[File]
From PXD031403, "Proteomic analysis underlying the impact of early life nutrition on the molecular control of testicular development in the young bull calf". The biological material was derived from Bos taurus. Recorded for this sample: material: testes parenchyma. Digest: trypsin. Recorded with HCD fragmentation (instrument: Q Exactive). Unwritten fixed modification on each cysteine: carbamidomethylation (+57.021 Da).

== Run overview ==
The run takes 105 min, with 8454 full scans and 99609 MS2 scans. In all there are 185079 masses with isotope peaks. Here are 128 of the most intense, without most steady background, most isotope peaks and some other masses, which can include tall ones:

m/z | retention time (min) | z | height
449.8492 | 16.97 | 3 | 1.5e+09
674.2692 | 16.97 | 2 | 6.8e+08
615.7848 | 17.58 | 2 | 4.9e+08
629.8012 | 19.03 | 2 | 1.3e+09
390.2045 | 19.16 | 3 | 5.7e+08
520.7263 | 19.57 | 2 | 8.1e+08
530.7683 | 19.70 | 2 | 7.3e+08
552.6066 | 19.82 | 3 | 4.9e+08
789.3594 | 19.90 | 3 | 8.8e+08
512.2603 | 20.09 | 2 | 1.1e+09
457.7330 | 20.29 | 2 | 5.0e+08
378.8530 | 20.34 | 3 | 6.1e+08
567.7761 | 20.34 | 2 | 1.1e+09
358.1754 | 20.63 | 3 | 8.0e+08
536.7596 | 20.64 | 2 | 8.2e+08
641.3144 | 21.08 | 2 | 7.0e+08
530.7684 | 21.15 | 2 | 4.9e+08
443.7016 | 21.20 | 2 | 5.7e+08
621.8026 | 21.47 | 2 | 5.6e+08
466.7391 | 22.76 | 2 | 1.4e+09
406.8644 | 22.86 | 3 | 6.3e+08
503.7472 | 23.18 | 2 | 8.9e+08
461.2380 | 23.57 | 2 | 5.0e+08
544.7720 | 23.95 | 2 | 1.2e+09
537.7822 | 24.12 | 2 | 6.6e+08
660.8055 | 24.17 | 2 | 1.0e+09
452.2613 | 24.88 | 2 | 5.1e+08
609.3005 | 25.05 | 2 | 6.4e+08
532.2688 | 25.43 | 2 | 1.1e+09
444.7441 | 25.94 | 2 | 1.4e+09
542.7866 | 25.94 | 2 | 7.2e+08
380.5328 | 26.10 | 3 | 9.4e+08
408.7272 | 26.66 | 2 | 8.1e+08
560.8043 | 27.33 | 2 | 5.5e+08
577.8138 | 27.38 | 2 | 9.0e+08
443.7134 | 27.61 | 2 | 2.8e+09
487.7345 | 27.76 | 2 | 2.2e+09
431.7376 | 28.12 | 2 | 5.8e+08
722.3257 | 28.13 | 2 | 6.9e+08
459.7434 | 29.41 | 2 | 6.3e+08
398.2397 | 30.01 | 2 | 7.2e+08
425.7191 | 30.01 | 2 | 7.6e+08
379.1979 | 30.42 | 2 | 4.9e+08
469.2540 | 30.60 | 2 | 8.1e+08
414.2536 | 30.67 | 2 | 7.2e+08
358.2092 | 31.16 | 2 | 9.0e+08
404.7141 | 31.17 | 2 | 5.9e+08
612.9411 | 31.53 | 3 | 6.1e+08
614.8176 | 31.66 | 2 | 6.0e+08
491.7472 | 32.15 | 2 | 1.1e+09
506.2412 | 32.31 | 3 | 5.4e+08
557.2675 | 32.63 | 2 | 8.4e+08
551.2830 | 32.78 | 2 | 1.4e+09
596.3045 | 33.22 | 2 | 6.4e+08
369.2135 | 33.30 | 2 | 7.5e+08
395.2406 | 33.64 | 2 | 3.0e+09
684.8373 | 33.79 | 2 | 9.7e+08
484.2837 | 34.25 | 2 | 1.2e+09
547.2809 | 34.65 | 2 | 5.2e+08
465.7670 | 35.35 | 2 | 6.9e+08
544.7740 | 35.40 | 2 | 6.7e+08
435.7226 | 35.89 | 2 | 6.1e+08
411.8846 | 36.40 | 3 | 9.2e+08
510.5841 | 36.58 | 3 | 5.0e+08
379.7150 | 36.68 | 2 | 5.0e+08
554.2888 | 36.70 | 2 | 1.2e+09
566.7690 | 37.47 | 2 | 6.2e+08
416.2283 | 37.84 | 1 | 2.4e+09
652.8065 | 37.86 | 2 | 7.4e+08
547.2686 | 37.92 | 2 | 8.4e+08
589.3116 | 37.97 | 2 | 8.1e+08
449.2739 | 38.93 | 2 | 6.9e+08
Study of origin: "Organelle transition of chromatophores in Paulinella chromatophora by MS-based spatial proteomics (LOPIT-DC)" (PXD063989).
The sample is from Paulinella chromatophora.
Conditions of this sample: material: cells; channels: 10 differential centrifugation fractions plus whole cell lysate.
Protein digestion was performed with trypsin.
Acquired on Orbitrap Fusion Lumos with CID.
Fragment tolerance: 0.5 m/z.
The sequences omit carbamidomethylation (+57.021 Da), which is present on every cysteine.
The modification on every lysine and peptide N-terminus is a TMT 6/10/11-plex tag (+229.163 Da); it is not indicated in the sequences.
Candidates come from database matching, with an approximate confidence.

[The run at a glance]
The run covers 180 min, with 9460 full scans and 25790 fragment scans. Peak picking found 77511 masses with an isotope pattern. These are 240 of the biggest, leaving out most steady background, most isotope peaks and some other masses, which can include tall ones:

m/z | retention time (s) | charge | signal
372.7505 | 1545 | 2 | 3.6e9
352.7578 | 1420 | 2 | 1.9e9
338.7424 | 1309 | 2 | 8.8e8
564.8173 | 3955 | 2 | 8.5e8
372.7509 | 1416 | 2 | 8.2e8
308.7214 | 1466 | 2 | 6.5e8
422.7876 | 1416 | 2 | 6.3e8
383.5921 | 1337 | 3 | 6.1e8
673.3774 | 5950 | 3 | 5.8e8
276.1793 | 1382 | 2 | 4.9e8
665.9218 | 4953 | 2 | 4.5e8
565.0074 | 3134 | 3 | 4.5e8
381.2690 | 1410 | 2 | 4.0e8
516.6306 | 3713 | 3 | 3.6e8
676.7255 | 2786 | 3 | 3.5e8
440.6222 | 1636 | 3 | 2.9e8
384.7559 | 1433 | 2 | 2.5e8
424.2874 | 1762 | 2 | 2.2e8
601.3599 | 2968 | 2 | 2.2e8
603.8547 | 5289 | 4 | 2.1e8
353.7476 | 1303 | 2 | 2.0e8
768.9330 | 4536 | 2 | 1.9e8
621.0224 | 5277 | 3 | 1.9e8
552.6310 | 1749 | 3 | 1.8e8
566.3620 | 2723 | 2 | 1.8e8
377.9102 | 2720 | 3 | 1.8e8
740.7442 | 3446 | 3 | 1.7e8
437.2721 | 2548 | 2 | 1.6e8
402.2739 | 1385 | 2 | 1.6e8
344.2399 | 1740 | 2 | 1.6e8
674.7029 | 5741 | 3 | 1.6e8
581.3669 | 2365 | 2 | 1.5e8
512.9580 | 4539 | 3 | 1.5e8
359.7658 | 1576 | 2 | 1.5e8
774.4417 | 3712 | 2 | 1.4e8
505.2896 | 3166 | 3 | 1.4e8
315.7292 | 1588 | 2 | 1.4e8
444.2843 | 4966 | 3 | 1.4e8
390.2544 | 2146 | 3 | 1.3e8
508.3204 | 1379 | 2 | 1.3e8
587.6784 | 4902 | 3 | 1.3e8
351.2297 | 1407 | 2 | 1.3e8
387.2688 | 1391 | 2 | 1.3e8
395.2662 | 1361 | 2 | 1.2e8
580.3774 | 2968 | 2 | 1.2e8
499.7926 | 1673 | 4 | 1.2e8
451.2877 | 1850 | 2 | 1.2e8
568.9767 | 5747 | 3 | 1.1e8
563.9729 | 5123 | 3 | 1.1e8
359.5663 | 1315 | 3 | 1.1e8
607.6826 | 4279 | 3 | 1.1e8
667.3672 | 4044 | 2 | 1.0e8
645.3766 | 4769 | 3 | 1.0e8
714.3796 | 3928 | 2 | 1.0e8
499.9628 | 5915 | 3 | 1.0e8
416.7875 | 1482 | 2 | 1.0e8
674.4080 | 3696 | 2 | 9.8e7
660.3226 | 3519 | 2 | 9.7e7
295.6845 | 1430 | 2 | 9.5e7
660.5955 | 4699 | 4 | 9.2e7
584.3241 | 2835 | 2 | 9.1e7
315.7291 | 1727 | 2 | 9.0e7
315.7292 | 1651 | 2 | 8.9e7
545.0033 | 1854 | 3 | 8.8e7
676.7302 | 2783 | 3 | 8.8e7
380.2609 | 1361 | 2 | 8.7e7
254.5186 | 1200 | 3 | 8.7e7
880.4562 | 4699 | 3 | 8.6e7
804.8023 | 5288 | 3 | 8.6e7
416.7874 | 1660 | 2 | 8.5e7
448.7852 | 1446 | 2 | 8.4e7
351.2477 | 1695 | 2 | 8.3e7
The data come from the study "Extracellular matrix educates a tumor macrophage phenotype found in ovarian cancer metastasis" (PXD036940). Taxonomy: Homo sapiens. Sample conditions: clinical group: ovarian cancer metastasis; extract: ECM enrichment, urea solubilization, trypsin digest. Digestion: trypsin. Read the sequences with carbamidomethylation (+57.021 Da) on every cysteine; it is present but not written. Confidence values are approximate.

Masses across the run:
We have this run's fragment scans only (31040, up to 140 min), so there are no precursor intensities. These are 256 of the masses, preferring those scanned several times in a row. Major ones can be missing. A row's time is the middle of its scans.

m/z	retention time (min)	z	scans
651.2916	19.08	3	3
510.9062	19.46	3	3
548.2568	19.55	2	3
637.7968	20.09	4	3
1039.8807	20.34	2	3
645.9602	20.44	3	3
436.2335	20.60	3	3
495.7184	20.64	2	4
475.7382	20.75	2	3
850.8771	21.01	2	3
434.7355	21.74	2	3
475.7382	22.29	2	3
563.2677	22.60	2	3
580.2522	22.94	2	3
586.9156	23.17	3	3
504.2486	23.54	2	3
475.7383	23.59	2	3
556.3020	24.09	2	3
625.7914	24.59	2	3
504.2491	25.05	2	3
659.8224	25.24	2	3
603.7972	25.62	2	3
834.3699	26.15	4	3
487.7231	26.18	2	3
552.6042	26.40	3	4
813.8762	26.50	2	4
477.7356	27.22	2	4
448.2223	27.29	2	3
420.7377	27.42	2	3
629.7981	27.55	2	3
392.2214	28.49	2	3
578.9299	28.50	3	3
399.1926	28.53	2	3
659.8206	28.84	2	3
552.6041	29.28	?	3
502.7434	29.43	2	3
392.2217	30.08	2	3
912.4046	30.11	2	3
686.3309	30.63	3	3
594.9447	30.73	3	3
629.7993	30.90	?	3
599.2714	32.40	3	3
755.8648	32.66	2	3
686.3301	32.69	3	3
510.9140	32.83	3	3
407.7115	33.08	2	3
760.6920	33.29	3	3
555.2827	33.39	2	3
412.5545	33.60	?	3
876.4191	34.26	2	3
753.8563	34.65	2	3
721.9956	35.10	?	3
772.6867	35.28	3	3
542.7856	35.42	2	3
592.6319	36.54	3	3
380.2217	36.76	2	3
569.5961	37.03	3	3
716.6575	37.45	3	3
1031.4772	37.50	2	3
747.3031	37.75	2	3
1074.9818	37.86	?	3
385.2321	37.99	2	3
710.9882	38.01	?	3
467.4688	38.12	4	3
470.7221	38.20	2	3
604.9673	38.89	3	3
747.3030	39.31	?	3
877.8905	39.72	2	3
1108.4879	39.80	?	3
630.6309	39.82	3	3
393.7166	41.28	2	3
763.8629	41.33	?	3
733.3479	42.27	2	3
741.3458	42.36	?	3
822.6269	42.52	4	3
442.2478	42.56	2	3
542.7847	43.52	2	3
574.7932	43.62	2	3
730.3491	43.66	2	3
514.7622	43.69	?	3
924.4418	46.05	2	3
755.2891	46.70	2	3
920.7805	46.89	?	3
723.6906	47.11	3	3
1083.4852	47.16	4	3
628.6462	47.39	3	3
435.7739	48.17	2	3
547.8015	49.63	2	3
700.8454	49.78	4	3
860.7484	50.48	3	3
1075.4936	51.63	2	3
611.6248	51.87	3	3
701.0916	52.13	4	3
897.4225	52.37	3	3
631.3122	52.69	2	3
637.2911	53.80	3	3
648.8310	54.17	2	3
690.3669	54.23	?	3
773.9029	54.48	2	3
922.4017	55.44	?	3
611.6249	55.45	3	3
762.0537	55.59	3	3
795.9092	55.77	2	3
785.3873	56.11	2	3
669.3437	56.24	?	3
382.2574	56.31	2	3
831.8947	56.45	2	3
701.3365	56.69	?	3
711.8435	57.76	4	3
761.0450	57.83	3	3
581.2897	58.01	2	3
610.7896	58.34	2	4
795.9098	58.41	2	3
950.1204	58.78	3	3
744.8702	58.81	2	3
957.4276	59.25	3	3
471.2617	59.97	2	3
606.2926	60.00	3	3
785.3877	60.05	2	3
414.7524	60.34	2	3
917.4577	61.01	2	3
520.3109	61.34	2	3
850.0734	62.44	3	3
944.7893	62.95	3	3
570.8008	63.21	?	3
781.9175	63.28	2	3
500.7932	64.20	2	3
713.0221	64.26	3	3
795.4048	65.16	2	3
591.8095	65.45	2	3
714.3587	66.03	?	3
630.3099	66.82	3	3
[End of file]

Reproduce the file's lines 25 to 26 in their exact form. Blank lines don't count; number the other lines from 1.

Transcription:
406.8644 | 22.86 | 3 | 6.3e+08
503.7472 | 23.18 | 2 | 8.9e+08